Turkish security forces have escalated their operations against Kurdish militants in both northern Syria and eastern Turkey, following a bomb attack in Ankara that occurred nearly a week ago. In response to a rocket attack on a Turkish base by the Syrian Kurdish YPG militia, Turkey’s defense ministry reported that they had “neutralized” 26 Kurdish militants in northern Syria, which typically means they were killed. Additionally, air strikes were carried out, targeting 30 militant sites, including an oil well, storage facility, and shelters.
The tension escalated further when U.S. forces shot down a Turkish drone in northern Syria. Turkey acknowledged the incident but did not assign blame, possibly to avoid straining relations with its NATO ally. In response to this incident, Turkey conducted more airstrikes in northern Syria, targeting 15 suspected militant sites.
The Turkish government has stated its intent to systematically destroy the capabilities and revenue sources of these Kurdish militant groups in Syria, similar to its operations in Iraq. Meanwhile, in eastern Turkey’s Agri province, two PKK militants were reportedly “neutralized” in a clash with commandos during an operation supported by combat drones and attack helicopters. Additionally, Turkish counter-terror police carried out an operation across 11 provinces, detaining 75 individuals suspected of having links to the PKK.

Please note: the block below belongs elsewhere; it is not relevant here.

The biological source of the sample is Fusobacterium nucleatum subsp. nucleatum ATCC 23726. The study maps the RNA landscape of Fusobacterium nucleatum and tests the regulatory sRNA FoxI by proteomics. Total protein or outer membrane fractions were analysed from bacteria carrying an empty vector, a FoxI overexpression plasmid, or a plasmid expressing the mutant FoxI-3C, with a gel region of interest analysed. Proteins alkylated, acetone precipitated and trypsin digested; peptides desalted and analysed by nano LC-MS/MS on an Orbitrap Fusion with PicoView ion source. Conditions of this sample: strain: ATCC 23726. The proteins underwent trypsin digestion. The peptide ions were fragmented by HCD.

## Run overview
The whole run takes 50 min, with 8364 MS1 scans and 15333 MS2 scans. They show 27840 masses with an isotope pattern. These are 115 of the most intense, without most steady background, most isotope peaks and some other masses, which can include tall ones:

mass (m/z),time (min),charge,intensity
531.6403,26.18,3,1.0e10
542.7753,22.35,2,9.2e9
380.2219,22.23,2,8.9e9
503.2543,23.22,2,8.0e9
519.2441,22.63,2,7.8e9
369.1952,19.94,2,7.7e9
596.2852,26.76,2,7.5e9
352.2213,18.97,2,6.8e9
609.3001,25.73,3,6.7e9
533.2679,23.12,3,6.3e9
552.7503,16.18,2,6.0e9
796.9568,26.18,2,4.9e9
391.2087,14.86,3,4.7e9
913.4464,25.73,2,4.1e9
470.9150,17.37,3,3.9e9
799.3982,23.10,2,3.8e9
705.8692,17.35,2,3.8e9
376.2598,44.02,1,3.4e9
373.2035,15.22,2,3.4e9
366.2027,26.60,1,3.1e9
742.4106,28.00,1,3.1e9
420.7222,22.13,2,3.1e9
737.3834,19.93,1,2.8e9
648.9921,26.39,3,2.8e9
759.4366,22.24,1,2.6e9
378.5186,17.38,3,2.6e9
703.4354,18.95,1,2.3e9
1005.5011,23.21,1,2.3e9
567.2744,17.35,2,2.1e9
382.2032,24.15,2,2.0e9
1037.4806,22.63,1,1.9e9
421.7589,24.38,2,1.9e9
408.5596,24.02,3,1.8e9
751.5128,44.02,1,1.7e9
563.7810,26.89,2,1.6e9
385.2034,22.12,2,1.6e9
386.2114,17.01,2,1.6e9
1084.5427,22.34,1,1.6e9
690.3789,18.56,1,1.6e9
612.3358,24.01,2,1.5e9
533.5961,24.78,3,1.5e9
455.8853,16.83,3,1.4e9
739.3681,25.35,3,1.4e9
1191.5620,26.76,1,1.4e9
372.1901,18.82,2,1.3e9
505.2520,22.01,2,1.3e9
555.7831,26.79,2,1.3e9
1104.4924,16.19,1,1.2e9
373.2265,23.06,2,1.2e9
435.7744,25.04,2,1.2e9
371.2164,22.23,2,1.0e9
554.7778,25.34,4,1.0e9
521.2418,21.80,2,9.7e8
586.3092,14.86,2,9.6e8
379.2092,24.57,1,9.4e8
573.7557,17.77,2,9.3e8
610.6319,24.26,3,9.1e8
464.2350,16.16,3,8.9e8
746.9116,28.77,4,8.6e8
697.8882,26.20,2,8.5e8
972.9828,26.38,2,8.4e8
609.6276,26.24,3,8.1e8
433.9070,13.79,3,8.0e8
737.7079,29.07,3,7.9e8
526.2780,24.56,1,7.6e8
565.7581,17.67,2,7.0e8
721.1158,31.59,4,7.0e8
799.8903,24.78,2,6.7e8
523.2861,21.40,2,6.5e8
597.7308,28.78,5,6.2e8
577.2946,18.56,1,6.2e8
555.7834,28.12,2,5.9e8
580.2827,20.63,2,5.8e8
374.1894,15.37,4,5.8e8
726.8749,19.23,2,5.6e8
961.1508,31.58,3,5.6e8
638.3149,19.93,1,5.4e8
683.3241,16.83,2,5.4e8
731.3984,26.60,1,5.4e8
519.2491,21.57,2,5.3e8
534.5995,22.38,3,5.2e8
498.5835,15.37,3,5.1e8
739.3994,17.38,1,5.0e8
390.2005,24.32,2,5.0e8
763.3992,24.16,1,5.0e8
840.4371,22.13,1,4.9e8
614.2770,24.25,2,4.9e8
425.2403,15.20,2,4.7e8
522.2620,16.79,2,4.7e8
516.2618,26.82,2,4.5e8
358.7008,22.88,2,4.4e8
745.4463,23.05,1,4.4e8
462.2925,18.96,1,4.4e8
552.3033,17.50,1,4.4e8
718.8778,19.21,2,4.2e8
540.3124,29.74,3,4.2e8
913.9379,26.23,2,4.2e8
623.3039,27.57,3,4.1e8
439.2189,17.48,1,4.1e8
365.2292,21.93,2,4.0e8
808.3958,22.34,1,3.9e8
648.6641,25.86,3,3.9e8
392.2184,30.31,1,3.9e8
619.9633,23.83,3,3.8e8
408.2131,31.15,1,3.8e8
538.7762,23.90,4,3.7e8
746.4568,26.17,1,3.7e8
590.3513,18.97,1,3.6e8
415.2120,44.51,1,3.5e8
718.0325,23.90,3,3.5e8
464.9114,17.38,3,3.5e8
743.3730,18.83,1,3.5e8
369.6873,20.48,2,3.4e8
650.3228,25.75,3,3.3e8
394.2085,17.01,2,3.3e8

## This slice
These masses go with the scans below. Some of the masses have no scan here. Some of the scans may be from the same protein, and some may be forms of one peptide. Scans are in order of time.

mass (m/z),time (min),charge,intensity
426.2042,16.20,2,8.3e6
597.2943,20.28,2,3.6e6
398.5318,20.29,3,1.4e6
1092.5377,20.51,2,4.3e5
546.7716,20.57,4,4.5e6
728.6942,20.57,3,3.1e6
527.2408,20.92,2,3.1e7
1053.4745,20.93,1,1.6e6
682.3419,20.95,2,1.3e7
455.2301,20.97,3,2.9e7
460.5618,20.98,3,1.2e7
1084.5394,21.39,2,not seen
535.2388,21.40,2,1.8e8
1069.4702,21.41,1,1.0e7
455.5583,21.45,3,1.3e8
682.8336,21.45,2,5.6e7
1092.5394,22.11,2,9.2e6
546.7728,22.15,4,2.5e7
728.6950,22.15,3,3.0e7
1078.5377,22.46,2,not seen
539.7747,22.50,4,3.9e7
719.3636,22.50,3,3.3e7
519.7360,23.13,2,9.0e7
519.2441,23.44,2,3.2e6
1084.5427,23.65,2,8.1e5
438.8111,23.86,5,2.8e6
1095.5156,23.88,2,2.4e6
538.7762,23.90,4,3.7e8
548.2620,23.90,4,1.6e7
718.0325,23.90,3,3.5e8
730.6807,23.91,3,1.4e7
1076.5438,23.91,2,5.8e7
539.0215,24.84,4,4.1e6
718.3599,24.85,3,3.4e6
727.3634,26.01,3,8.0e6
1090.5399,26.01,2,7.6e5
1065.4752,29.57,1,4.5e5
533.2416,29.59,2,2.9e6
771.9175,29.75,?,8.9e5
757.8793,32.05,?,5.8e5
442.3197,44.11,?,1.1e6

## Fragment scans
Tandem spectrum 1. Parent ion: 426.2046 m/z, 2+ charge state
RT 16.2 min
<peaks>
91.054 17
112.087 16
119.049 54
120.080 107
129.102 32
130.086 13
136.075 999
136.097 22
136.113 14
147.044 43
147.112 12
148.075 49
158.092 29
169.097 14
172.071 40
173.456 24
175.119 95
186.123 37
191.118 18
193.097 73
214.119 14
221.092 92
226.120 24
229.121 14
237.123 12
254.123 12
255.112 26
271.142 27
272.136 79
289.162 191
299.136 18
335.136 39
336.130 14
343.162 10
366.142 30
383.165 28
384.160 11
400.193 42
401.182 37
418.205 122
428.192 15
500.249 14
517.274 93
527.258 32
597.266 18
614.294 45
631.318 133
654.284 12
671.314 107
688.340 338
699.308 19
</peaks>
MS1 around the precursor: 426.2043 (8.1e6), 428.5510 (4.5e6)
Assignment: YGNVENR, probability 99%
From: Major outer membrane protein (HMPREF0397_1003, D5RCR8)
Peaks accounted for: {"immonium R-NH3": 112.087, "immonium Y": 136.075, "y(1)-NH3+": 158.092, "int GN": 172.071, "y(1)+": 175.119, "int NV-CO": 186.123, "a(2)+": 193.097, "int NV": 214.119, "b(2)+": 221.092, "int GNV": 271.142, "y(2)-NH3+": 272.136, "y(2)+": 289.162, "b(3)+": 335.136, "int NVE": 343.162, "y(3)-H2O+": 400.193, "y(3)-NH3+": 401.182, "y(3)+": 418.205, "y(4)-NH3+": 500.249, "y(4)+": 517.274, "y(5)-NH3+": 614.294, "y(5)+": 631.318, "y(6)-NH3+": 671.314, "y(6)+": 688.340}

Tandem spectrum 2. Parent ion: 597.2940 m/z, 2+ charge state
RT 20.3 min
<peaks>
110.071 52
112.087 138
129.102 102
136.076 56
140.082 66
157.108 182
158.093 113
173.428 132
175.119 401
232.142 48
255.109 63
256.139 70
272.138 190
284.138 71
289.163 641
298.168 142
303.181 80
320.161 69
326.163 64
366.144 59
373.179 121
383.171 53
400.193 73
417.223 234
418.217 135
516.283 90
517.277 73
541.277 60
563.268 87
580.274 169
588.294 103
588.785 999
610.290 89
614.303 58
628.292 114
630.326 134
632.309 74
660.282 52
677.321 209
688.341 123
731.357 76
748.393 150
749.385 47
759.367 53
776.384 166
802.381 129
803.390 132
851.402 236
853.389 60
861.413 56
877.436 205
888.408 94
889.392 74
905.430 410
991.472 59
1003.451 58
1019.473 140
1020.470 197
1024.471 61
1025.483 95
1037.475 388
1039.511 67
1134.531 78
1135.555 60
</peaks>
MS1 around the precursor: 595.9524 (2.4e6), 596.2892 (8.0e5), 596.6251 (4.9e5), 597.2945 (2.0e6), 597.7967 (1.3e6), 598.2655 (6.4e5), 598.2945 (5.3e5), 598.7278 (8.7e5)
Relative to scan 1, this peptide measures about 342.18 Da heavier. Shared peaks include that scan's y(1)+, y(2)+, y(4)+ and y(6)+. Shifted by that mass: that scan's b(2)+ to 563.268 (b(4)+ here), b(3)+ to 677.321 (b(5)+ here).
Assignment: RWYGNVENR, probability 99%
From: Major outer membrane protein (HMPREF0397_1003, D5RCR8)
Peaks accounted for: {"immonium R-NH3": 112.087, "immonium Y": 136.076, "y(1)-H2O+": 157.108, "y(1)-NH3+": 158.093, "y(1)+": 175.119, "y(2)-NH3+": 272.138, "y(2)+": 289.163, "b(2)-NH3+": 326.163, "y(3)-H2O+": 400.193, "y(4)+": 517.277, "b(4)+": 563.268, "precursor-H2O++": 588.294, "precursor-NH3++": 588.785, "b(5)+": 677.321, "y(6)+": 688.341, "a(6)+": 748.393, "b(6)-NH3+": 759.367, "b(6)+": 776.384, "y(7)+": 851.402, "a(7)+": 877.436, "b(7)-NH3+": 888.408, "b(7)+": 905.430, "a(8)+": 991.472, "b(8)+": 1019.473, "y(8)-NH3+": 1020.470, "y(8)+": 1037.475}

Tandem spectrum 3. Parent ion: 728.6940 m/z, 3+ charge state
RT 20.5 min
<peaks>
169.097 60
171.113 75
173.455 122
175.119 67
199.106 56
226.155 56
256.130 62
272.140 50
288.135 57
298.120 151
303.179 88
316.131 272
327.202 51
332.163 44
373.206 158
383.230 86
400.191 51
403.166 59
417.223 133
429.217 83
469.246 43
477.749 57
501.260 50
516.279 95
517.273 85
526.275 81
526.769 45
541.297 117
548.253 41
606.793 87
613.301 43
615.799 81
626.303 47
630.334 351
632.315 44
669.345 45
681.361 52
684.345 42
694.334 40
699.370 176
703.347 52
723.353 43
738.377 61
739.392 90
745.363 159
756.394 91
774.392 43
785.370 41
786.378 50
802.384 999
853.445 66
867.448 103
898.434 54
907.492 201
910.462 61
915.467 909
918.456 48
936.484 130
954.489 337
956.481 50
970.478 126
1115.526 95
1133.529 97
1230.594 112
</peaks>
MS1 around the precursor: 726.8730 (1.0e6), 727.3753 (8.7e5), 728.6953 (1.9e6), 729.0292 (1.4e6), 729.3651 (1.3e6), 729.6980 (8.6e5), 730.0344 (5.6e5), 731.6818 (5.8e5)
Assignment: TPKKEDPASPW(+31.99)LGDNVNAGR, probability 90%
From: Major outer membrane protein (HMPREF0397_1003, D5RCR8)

It’s important to note that Turkey considers the YPG a terrorist organization and views it as indistinguishable from the PKK, which has been in conflict with the Turkish state since 1984. The PKK claimed responsibility for a bombing in Ankara, although Turkey insists the attackers came from Syria, a claim disputed by the Syrian SDF forces.
While the United States and European Union designate the PKK as a terrorist organization, they do not do the same for the YPG. This discrepancy in designations has caused tension between the U.S. and Turkey, especially since the YPG plays a crucial role in the U.S.-led coalition against Islamic State militants. Recently, the Pentagon confirmed shooting down a Turkish drone near U.S. troops in Syria, marking the first time the U.S. has taken such action against a NATO ally.
The Turkish foreign ministry stated that one of its drones was lost during operations in northeast Syria against Kurdish militants due to differing technical evaluations with third parties on the ground.
This incident prompted a call between Turkish Foreign Minister Hakan Fidan and U.S. Secretary of State Antony Blinken. During the call, Fidan emphasized the need for the U.S. to cease cooperation with the YPG, asserting that Turkey’s military operations in Syria would continue. Both ministers agreed to work on non-conflict mechanisms in Syria and Iraq to facilitate their counter-terrorism efforts while avoiding further escalation.
In response to these developments, Turkey has also hinted at the possibility of a ground operation into Syria, a move that would not be unprecedented, as Turkey has previously conducted incursions into northern Syria against the YPG.